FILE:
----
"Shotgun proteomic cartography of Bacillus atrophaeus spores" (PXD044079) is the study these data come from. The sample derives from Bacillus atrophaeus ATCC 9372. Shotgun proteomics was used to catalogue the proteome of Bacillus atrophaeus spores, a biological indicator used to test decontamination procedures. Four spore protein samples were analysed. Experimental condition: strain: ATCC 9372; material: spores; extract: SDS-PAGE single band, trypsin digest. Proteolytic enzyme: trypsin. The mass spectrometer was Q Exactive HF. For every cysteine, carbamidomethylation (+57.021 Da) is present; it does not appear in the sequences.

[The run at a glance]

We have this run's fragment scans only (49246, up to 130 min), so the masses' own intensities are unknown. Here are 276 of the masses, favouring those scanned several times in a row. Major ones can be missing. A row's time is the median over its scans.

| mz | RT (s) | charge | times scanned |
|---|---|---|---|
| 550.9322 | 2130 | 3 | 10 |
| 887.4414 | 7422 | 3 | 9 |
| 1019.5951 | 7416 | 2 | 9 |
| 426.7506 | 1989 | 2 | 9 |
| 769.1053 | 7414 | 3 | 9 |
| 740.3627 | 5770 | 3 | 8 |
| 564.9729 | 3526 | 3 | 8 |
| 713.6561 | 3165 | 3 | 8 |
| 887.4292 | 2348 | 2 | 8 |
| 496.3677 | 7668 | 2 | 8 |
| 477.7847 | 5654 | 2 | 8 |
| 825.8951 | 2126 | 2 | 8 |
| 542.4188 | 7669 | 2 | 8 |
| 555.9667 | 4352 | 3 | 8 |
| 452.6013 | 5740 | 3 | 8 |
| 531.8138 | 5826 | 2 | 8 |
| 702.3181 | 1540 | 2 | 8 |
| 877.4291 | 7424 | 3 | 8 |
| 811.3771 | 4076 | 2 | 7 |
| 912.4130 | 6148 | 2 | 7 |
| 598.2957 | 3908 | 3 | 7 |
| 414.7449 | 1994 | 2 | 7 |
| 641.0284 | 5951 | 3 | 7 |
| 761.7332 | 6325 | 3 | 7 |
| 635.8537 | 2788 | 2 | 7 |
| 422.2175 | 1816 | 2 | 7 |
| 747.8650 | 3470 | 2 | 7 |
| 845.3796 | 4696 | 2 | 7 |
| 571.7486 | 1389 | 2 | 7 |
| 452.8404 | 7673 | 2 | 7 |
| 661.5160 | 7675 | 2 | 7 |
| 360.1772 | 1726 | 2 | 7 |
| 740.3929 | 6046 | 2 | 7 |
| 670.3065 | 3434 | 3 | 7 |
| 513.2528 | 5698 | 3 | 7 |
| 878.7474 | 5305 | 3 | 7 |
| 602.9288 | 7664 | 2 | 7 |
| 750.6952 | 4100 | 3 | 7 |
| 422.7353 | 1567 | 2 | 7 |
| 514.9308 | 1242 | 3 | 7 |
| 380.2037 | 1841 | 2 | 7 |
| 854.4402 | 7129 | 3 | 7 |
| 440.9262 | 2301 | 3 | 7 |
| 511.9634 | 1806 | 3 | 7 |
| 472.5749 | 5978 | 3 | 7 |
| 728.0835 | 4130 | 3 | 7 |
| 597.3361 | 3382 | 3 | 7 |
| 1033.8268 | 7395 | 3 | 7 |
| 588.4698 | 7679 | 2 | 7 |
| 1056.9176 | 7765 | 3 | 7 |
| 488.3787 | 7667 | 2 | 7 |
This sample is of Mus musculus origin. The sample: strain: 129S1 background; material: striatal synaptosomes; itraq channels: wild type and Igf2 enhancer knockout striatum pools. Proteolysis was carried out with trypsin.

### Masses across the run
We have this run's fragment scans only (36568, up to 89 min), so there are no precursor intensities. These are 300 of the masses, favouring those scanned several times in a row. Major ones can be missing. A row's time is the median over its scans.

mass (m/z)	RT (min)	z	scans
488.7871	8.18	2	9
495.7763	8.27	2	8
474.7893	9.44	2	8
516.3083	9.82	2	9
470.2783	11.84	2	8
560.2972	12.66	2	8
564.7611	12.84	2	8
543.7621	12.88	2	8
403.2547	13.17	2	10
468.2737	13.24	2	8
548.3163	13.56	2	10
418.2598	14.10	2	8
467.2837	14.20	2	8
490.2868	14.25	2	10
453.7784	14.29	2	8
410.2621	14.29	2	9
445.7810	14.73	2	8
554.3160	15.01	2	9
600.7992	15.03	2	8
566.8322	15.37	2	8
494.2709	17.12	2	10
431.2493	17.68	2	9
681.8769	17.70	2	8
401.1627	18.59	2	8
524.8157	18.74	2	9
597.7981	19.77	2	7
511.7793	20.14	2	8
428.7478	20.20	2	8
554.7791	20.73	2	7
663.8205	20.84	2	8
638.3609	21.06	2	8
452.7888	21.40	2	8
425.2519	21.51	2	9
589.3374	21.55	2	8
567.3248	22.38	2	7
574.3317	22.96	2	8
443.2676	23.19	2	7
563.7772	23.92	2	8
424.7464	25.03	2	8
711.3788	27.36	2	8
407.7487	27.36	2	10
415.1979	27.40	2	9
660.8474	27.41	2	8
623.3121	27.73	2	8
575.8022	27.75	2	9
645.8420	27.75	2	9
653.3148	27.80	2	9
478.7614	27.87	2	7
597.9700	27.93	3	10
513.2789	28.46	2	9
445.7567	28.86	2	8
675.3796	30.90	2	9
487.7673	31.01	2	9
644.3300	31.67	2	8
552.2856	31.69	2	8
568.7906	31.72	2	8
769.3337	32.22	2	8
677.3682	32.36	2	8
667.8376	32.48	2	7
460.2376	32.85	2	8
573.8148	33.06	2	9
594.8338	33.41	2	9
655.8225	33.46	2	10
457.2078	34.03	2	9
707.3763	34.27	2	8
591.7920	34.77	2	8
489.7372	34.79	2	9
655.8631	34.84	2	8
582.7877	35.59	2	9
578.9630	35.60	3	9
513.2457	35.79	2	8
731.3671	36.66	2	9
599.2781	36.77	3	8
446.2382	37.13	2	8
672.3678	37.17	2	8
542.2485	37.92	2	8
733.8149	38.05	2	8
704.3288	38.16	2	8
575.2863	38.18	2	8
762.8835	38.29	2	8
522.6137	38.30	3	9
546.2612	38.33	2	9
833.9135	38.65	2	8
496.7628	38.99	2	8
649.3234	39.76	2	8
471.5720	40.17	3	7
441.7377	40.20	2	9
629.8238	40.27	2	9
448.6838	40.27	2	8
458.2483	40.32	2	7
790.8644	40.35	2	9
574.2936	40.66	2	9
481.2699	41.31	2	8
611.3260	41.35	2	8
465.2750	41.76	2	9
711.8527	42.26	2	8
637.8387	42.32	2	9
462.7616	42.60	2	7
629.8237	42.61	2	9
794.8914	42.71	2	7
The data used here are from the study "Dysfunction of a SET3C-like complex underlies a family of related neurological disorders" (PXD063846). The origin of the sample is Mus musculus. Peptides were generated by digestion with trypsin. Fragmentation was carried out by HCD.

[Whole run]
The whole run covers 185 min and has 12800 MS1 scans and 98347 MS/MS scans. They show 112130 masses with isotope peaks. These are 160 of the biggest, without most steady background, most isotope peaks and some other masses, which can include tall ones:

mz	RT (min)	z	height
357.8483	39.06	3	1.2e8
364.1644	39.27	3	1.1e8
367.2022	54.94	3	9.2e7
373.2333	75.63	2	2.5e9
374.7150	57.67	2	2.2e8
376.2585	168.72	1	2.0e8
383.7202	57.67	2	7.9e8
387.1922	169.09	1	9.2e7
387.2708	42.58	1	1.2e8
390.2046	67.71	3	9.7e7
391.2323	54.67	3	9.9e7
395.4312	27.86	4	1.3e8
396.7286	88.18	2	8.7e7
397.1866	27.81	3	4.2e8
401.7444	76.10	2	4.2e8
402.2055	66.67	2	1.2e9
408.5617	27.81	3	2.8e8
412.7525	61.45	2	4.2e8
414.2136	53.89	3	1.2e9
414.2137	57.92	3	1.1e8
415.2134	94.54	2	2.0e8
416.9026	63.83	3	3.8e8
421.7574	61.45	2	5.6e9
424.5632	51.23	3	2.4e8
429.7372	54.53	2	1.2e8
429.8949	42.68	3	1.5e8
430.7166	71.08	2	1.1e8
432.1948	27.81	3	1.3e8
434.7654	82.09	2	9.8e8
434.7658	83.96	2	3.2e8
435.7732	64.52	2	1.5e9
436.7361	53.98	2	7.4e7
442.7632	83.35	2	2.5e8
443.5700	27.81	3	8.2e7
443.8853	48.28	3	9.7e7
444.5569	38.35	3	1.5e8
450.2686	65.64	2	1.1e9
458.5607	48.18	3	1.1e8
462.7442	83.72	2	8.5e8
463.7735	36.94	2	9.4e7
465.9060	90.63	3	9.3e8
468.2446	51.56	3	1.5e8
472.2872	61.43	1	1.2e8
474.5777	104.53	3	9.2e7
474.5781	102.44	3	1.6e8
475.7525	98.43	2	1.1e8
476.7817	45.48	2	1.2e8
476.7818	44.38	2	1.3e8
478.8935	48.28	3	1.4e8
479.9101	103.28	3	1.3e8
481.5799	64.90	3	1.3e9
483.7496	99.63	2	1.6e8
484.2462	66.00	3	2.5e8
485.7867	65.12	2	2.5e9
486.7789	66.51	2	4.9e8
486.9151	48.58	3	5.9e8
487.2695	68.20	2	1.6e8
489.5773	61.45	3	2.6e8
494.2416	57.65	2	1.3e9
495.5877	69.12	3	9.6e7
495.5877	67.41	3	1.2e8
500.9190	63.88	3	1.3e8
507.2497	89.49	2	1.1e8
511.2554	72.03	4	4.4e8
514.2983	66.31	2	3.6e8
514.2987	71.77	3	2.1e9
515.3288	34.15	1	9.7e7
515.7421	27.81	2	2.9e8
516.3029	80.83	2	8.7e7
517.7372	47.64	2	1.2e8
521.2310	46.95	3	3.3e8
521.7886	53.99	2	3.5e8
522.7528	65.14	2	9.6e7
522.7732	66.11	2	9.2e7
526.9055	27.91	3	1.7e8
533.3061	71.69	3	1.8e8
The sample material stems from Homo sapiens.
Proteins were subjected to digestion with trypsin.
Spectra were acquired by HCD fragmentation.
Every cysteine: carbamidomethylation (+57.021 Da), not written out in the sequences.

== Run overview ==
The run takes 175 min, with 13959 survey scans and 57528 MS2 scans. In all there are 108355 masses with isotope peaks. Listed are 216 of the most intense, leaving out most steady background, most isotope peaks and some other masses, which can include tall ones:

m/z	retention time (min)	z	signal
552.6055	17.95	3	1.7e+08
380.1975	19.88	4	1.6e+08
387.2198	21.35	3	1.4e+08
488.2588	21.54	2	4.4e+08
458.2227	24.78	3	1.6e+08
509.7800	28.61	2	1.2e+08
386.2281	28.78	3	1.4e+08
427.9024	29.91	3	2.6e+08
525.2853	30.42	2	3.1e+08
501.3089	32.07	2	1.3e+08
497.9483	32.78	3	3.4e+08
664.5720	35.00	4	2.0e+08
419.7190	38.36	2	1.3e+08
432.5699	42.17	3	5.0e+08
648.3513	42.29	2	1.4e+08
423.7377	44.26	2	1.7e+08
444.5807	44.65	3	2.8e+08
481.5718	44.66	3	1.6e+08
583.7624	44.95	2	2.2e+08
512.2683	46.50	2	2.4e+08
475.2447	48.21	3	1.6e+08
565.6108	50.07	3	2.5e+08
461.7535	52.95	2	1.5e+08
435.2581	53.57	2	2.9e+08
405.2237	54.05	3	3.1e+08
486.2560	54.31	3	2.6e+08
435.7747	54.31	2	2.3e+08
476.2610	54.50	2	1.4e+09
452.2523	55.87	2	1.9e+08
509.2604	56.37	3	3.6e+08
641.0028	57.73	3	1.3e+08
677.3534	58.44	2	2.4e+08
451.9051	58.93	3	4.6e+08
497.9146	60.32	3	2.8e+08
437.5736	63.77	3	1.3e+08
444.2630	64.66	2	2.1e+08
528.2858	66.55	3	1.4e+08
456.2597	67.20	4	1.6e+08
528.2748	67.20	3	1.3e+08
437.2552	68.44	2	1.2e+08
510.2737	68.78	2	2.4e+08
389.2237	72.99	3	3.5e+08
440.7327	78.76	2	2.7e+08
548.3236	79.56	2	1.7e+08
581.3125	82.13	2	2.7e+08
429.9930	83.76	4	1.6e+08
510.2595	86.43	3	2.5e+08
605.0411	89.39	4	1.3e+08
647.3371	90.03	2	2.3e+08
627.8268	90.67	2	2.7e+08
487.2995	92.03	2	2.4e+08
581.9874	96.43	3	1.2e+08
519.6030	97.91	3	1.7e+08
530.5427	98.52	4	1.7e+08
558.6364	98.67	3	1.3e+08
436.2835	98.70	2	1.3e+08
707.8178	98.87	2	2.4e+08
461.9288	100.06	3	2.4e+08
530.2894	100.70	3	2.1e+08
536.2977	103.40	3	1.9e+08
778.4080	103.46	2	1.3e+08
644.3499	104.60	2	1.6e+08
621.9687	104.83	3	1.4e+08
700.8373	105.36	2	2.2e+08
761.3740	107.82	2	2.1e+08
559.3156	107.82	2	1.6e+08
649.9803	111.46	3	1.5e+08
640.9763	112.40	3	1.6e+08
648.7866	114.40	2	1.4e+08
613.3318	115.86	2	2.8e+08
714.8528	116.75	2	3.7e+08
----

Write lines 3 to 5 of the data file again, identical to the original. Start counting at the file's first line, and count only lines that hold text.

We have this run's fragment scans only (49246, up to 130 min), so the masses' own intensities are unknown. Here are 276 of the masses, favouring those scanned several times in a row. Major ones can be missing. A row's time is the median over its scans.

| mz | RT (s) | charge | times scanned |
|---|---|---|---|